The fact that some of the world's largest oil and gas reservoirs are 100% owned and operated by national oil companies could benefit international oil companies if economic sanctions imposed on Iran constrain the country's petroleum production, Moody's Investors Service said in a recent note.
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"As most IOCs have no or very limited exposure to Iran in terms of their overall production, higher prices triggered by a supply squeeze from the sanctions on Iran would benefit their upstream operations considerably."
The analysts went on to say that the gains from higher prices would outweigh any adverse effects on IOC's downstream businesses, which typically account for a smaller portion of these companies operating profits and cash flows.
The overall impact on Iran's crude export volumes is likely to be limited, however, as major importers like China and India would be reticent to reduce their supply by anything more than the minimum amount required to receive a waiver from US sanctions, said Moody's, though they did not identify that "minimum amount."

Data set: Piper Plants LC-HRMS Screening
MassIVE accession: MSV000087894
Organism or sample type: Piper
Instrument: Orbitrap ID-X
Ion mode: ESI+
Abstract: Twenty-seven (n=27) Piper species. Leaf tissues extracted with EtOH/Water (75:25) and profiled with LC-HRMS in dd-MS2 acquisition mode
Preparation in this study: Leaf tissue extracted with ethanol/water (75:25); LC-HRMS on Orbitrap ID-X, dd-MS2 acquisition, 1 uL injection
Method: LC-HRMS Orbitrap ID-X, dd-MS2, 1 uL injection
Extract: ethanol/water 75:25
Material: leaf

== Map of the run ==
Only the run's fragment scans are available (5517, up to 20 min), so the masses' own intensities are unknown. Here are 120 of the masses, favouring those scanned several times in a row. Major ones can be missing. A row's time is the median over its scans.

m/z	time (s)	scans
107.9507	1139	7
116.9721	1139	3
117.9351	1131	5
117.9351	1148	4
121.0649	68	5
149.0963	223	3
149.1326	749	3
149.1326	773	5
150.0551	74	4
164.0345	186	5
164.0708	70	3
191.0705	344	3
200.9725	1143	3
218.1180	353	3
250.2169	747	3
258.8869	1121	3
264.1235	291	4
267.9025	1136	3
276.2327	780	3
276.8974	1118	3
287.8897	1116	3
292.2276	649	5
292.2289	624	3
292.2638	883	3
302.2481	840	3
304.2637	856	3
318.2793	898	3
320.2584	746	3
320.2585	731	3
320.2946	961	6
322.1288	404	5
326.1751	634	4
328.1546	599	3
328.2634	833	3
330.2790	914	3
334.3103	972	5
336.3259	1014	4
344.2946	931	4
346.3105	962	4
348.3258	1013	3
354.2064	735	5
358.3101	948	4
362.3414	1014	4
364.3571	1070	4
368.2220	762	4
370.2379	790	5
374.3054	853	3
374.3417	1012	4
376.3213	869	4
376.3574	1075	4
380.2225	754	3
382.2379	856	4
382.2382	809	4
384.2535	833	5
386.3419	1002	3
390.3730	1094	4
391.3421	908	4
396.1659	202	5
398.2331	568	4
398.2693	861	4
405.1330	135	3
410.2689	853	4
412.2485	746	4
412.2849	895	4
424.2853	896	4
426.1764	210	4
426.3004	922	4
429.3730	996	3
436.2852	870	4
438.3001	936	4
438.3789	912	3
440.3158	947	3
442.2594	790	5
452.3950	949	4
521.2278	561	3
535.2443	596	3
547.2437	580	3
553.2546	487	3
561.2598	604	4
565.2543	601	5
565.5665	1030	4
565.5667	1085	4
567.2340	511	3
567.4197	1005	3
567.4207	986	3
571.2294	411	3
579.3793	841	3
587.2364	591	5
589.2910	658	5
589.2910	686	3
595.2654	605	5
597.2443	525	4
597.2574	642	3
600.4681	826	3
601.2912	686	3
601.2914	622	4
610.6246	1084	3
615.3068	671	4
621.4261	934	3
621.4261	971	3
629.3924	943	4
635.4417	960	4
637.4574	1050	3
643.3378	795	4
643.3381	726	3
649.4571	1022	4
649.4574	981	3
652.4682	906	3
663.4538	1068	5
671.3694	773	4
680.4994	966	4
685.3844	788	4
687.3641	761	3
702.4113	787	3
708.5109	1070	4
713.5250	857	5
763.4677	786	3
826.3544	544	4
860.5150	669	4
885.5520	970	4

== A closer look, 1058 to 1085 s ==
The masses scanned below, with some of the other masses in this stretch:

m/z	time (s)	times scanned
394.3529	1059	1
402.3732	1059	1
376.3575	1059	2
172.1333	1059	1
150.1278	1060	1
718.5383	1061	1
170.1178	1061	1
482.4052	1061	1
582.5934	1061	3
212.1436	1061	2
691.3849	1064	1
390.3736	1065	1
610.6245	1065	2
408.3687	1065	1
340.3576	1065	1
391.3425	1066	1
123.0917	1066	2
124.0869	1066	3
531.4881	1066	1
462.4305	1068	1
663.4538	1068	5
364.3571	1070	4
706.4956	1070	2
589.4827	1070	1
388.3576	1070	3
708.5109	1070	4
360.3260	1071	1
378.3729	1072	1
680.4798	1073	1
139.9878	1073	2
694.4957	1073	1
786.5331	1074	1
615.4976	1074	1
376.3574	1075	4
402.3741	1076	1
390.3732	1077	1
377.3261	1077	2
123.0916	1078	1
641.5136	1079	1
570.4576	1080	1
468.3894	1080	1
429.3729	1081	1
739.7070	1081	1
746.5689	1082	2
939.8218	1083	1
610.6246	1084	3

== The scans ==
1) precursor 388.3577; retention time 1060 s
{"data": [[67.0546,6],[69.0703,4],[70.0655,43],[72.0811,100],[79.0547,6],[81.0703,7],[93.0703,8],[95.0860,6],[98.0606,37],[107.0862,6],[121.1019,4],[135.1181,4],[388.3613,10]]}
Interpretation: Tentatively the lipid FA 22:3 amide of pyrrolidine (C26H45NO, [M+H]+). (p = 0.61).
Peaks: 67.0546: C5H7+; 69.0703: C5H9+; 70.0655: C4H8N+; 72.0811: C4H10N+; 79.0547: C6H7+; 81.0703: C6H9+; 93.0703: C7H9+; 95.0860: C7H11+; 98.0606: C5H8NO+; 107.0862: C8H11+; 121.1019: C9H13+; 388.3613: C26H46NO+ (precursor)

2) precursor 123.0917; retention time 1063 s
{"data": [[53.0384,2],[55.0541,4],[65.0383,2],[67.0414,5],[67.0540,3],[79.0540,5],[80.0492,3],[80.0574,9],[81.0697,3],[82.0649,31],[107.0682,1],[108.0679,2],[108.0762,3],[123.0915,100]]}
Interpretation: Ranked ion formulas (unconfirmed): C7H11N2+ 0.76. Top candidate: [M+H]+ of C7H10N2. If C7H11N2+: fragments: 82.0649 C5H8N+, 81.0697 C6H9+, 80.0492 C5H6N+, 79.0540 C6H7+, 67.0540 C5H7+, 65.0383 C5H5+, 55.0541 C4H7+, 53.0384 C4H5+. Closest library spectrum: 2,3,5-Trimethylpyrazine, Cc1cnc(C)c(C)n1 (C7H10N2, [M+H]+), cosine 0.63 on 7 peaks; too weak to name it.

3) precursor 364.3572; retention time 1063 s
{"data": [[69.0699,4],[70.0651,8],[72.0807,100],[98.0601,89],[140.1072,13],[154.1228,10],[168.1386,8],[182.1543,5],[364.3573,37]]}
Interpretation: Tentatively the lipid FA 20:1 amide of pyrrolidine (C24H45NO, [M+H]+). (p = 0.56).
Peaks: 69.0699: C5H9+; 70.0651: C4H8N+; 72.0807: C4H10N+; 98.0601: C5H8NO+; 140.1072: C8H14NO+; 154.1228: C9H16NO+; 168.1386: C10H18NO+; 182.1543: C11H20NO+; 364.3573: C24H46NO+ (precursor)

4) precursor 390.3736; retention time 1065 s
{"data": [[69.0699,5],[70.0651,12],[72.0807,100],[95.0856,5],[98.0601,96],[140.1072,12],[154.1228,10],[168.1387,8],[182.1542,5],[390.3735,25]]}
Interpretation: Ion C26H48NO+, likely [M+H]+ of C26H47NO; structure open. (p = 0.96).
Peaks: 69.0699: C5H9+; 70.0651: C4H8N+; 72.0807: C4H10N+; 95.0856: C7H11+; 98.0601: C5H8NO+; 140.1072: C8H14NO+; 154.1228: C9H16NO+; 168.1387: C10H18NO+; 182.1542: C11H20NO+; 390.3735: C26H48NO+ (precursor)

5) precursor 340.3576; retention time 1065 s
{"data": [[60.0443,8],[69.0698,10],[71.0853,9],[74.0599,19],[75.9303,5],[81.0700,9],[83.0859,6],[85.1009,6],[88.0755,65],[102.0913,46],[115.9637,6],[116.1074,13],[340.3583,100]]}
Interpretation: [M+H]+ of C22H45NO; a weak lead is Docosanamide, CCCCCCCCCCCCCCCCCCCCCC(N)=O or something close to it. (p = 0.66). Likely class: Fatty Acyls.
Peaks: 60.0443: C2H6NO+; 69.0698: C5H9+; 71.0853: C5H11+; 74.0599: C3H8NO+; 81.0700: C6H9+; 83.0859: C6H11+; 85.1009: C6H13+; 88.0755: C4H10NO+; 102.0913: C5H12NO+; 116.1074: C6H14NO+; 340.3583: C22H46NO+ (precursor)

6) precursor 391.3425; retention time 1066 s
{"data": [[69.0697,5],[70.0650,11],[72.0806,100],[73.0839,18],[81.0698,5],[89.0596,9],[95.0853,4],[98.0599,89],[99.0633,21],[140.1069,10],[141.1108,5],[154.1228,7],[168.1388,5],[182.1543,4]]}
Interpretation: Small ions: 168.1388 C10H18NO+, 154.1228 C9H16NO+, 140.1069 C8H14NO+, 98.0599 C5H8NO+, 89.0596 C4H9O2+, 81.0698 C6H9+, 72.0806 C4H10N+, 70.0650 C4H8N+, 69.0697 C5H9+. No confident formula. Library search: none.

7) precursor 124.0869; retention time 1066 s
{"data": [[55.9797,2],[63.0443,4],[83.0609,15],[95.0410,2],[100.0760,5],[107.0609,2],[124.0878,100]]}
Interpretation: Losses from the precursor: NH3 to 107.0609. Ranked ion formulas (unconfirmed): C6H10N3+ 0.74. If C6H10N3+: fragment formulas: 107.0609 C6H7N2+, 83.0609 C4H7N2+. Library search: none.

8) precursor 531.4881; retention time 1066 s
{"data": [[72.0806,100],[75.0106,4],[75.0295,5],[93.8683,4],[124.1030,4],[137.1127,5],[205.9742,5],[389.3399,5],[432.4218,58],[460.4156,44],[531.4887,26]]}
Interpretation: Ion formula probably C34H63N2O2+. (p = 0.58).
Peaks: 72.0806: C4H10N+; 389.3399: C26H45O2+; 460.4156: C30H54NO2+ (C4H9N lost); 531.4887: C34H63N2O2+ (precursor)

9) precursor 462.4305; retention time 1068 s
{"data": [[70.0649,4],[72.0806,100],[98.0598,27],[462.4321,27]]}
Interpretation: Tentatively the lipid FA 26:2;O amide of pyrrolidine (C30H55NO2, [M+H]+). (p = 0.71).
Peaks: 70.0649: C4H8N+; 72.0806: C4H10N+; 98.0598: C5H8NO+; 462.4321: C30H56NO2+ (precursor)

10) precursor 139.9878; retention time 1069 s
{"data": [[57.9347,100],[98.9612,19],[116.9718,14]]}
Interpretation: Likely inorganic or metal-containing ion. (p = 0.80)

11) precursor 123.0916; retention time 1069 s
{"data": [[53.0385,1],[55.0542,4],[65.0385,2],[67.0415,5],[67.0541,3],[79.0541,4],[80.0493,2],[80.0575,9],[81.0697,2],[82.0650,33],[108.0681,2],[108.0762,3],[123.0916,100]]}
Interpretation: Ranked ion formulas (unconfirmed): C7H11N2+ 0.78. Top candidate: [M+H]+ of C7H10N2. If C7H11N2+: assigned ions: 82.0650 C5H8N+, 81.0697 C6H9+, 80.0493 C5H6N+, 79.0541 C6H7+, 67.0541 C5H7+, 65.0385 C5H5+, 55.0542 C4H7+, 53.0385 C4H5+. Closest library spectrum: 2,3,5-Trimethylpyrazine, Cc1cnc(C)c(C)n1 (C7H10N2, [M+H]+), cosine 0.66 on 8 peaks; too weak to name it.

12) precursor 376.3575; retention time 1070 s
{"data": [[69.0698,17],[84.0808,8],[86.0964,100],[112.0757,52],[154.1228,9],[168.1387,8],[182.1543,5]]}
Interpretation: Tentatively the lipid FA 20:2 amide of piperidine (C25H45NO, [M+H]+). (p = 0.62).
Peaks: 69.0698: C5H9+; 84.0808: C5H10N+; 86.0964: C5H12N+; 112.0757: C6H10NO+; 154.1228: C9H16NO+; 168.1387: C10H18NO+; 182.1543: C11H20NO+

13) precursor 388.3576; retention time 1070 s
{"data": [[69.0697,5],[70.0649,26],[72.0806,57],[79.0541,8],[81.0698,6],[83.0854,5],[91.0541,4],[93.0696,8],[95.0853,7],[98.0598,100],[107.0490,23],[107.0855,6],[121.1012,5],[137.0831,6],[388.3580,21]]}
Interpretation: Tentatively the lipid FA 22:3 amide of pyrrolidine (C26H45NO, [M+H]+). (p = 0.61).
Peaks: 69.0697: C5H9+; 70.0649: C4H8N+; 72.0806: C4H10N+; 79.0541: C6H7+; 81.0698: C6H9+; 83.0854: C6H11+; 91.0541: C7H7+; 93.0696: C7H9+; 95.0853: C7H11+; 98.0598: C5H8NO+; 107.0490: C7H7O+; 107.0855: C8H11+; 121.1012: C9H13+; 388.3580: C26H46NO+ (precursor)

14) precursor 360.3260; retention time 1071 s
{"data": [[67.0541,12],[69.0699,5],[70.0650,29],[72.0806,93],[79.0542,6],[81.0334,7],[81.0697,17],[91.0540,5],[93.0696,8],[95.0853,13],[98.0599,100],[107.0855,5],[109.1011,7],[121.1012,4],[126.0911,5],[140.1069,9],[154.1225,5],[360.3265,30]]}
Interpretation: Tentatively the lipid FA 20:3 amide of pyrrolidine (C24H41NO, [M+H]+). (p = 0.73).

Importantly, the consortium developing the enormous Shah Deniz natural gas field off the Caspian coast of Azerbaijan - in which National Iranian Oil Company subsidiary Naftiran Intertrade holds a 10% stake - would not have its operations impacted as the US has granted the project an exception because it is deemed a strategically important European natural gas supply source.
Beginning in 2017, the Shah Deniz 2 project is set to produce an incremental 16 billion cubic meters of gas per year - on top of the approximately 9 bcma being produced from stage 1. The consortium plans to make a final pipeline route selection in 2013. Europe imported 291 Bcm of gas in 2010, according to the latest BP Statistical Review of World Energy.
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"We would expect the loss of hydrocarbon production resulting from a [Strait of Hormuz] blockade to be either partially or fully offset for the affected rated companies by higher oil prices for their other sources of production," the analysts said. While the supply disruption associated with such a blockage would be substantial, the Strait would likely be reopened relatively quickly, the analysis predicted, presumably due to US intervention.